2010 Les Roches Touraine Blanc

SKU #1072519

This Sauvignon Blanc from Touraine displays an intense classic nose of cut grass, pepper and believe it or not... pineapples and lemons, with plenty of minerality! Reminiscent of a New Zealand Sauvignon. Very crisp and refreshing. A great example of a classic for an astonishingly low price! Perfect with seafood.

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Price: $9.99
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By: Jeremy Bohrer | K&L Staff Member | Review Date: 2/29/2012 | Send Email
My new favorite sauv blanc from the Loire. Crisp and refreshing with some really nice cirtus, grass and melon notes. Nice acidity too!

By: Ryan Woodhouse | K&L Staff Member | Review Date: 2/26/2012 | Send Email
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This is a bright zesty Sauvignon Blanc from Les Roches. It’s light and crisp in texture but with great persistence on the palate with notes very similar to a typical Marlborough SB from New Zealand. Some gooseberry, hints of grass and some citrus peel acidity. I also thought there was a hint of saltiness that made for a mouth watering finish. Very good value for money.
Top Value!

By: Joe Manekin | K&L Staff Member | Review Date: 8/24/2011 | Send Email
Perfectly fine SB for the price, this shows tasty citrus, just a hint of a Loire valley sauvignon green quality and good style.

By: Jacques Moreira | K&L Staff Member | Review Date: 8/21/2011 | Send Email
Nice and zippy, with aromatics that remind me of a New Zealand Sauvignon Blanc. Perfect for appetizers, salads, outdoor events and parties.

By: Scott Beckerley | K&L Staff Member | Review Date: 8/9/2011 | Send Email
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What a great little wine for so little $. Wonderfully crisp with citrus fruit, pineapple and grapefruit. Mineral-laden finish that is very clean. This one just begs to be served with shellfish.
Top Value!

Additional Information:


Sauvignon Blanc

- One of the best known "international" varieties originally cultivated in France and considered the parent of, with Cabernet Franc, Cabernet Sauvignon. Sauvignon's wonderfully distinctive aromatics generate some of wine's most colorful descriptors, among them "cat pee," herbaceous, grassy, citrusy the world over. In France, the apex of Sauvignon Blanc production is the Loire Valley, in the appellations of Sancerre and Pouilly-Fumé, where the terroir expresses itself most beautifully through the grape. Sauvignon Blanc is also the leading white grape varietal in Bordeaux, where it is paired with the fatter, richer Sémillon to varying degrees. Relatively easy to cultivate, though more suited to cool climates, Sauvignon Blanc has made inroads in Europe outside of France, especially in Northeastern Italy's Friuli and Alto Adige, but also on the Slovenian border. These lovely wines are often overshadowed by Sauvignon Blanc's achievements in the New World, namely New Zealand, South Africa and California. New Zealand's Sauvignon Blancs, more conspicuously fruity than most French examples, landed the small island nation on the world wine map in the late-1980s and 1990s. South African Sauvignons are one of the most successful international varieties produced in that country and are often quite elegant and affordable. In California, Robert Mondavi managed to, almost single-handedly, created a market for Sauvignon Blanc by renaming his oak-fermented version Fumé Blanc. While some wineries still use the name, California Sauvignon Blanc has secured its place in the California wine pantheon, particularly those from the Napa Valley. Washington State, Chile and Argentina also have considerable plantings of the grape.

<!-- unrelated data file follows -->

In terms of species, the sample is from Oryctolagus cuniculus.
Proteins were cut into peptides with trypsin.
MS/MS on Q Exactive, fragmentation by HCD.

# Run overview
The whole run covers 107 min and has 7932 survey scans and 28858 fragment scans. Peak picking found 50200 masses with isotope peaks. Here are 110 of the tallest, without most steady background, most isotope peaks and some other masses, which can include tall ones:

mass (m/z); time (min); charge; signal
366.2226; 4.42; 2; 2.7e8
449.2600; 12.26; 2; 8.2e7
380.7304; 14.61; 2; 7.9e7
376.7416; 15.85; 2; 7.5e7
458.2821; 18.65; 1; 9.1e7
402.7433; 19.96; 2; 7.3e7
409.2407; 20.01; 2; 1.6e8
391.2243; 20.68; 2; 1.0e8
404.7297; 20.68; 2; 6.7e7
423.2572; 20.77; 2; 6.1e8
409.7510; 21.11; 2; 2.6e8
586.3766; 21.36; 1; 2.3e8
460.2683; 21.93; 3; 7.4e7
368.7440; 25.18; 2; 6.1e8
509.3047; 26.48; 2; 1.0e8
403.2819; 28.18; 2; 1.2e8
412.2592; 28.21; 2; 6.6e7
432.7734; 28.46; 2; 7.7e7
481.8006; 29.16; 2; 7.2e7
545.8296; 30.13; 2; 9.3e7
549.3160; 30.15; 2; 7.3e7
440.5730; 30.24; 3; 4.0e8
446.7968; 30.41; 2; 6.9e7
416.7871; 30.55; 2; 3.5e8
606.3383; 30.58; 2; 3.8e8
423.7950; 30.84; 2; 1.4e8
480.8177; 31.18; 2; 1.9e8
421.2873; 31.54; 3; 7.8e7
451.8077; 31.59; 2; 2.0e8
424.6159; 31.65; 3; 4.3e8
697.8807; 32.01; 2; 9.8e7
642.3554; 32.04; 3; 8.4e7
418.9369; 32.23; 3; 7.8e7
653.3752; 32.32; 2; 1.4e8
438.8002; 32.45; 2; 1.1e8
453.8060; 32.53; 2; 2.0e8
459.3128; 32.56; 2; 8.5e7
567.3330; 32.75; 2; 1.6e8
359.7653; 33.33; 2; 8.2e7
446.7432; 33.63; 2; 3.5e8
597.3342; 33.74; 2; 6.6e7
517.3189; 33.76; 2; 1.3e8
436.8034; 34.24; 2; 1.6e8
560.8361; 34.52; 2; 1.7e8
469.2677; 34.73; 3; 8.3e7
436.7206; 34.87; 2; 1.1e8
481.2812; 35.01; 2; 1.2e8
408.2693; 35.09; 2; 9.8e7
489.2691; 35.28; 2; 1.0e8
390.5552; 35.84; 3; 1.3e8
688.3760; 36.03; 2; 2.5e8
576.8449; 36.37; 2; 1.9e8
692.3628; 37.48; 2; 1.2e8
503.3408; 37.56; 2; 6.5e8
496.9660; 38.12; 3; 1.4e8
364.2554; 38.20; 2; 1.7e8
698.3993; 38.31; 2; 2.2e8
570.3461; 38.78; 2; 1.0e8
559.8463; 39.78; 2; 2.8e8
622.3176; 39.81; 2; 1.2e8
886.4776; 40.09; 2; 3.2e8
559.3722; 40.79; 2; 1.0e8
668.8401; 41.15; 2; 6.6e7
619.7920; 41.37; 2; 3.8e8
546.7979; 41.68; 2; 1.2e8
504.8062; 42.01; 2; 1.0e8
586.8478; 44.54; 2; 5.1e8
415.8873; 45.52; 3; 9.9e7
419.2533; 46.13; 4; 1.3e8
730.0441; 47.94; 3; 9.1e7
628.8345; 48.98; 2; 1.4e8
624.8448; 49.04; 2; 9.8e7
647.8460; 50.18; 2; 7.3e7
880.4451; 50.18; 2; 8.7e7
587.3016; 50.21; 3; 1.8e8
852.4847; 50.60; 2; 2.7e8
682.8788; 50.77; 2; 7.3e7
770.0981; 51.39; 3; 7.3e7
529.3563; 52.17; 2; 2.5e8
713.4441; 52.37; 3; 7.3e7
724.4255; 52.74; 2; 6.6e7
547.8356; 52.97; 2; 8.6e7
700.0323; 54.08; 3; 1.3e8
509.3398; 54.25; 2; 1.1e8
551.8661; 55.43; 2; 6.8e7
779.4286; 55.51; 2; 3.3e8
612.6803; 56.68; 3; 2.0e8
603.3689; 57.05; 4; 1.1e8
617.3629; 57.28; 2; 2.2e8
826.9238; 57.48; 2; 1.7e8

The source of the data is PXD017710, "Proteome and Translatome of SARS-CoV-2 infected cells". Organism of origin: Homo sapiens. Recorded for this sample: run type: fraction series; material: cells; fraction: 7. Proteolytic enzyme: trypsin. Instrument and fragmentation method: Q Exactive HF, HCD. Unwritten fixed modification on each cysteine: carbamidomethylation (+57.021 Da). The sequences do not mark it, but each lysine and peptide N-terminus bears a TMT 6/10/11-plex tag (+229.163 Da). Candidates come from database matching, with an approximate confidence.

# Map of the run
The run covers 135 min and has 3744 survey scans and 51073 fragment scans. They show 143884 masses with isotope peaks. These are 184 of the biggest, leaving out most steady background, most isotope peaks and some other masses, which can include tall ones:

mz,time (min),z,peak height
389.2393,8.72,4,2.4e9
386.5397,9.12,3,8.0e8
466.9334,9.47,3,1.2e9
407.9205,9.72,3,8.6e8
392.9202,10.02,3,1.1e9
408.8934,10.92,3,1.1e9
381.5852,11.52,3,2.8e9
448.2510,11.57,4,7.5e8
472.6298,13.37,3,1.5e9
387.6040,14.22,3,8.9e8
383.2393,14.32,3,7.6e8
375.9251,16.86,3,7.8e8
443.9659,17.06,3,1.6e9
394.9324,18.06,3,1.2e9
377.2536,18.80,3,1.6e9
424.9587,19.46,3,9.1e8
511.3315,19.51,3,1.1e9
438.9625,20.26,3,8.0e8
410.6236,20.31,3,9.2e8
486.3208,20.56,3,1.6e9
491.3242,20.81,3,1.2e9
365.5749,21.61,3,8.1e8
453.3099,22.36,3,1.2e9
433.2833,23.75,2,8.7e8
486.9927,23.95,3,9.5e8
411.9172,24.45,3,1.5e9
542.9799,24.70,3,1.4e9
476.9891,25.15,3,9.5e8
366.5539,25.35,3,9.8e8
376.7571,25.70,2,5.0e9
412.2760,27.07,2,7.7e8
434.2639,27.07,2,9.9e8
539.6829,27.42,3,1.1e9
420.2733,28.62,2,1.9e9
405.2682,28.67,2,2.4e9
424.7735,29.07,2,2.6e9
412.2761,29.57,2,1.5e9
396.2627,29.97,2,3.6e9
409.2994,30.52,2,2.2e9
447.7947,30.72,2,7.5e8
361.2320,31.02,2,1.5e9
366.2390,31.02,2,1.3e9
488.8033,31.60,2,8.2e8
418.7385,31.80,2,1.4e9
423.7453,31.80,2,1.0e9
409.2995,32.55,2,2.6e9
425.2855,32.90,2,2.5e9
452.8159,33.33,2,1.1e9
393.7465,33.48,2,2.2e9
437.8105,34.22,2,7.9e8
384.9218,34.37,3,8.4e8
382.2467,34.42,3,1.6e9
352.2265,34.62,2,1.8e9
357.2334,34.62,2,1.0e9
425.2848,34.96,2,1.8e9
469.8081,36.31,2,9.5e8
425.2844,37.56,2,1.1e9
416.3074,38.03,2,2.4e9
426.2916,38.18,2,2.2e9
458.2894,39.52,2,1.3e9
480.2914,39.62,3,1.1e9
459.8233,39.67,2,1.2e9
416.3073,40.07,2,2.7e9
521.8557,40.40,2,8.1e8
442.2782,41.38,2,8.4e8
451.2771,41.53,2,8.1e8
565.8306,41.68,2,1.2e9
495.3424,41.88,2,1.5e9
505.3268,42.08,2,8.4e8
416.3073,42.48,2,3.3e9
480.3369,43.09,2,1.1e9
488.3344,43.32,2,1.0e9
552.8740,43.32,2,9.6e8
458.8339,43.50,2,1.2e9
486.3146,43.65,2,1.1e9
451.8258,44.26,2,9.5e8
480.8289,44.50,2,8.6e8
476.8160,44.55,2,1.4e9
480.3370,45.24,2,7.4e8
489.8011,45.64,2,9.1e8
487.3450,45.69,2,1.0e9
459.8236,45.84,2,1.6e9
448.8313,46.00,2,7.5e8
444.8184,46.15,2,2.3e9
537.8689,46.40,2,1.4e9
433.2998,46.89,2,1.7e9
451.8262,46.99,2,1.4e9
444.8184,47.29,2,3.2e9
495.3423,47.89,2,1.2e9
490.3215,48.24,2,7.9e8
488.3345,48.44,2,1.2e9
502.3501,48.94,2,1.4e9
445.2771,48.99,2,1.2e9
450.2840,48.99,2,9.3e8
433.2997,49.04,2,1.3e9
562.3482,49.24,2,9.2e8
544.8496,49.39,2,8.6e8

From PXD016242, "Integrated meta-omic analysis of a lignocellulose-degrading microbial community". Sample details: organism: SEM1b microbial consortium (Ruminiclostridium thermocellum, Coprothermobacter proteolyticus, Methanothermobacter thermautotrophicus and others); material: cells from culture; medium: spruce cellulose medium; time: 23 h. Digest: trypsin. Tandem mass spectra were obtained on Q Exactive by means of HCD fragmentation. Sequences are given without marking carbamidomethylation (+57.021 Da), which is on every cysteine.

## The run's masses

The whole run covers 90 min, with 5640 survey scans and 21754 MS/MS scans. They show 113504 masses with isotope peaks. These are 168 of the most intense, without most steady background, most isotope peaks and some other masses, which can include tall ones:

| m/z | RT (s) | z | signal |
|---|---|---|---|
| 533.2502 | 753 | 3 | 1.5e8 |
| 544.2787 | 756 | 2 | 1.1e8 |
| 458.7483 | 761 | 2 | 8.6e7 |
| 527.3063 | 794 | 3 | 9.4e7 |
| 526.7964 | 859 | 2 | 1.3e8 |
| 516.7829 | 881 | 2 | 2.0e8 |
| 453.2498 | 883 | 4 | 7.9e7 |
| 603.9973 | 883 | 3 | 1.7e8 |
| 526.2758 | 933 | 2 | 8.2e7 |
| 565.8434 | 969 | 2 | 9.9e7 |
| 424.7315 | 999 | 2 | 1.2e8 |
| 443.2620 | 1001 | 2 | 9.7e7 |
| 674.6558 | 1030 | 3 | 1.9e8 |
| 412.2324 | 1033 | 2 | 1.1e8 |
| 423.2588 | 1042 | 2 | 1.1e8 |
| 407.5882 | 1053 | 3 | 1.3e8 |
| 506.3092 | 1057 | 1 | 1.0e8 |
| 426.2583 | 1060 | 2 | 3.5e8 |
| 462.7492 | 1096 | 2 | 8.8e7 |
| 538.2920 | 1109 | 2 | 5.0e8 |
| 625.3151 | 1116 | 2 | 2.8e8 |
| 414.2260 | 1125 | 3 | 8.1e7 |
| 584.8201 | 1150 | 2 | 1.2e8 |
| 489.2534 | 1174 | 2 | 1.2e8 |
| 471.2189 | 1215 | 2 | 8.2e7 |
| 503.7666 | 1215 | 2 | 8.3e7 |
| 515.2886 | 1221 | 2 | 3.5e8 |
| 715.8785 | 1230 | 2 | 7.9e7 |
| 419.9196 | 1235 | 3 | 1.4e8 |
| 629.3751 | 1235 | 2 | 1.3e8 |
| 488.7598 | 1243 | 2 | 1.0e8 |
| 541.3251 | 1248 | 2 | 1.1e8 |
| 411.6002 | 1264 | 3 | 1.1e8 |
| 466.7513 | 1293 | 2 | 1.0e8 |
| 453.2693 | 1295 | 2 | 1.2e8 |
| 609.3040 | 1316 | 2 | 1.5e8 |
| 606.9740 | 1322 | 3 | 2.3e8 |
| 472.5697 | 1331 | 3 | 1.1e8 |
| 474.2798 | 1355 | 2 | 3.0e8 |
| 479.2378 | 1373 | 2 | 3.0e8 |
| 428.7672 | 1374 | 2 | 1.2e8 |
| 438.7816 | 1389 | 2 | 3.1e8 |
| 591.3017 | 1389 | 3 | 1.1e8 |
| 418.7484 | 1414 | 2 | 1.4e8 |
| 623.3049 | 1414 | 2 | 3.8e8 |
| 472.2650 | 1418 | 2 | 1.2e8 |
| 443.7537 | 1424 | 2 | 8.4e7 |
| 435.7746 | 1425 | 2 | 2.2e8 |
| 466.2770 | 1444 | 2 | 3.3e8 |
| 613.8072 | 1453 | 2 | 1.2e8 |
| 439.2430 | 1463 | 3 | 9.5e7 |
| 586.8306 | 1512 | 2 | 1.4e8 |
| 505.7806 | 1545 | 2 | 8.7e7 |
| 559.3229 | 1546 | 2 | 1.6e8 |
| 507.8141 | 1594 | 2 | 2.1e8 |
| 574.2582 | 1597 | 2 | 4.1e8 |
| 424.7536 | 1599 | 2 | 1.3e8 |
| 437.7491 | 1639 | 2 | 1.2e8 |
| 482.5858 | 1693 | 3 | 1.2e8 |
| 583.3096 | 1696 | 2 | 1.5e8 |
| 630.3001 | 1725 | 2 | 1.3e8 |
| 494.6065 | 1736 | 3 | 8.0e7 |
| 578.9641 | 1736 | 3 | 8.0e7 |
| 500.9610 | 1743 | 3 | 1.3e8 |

- When it comes to wine, France stands alone. No other country can beat it in terms of quality and diversity. And while many of its Region, Bordeaux, Burgundy and Champagne most obviously, produce wine as rare, as sought-after and nearly as expensive as gold, there are just as many obscurities and values to be had from little known appellations throughout the country. To learn everything there is to know about French wine would take a lifetime. To understand and appreciate French wine, one only has to begin tasting them.


- Of all of the French wine producing regions, the Loire might produces the greatest variety of wines. They range from still to sparkling, very dry and acidic to hearty sweet, and clear in color to a deep purple. The diversity of wine produced in this region is due in part to its dynamic climate, which ranges from Continental to Mediterranean. This region is best known for Sauvignon blanc, Chenin blanc and Cabernet Franc. The most famous areas in the Loire Valley may be Sancerre and Vouvray.
Alcohol Content (%): 12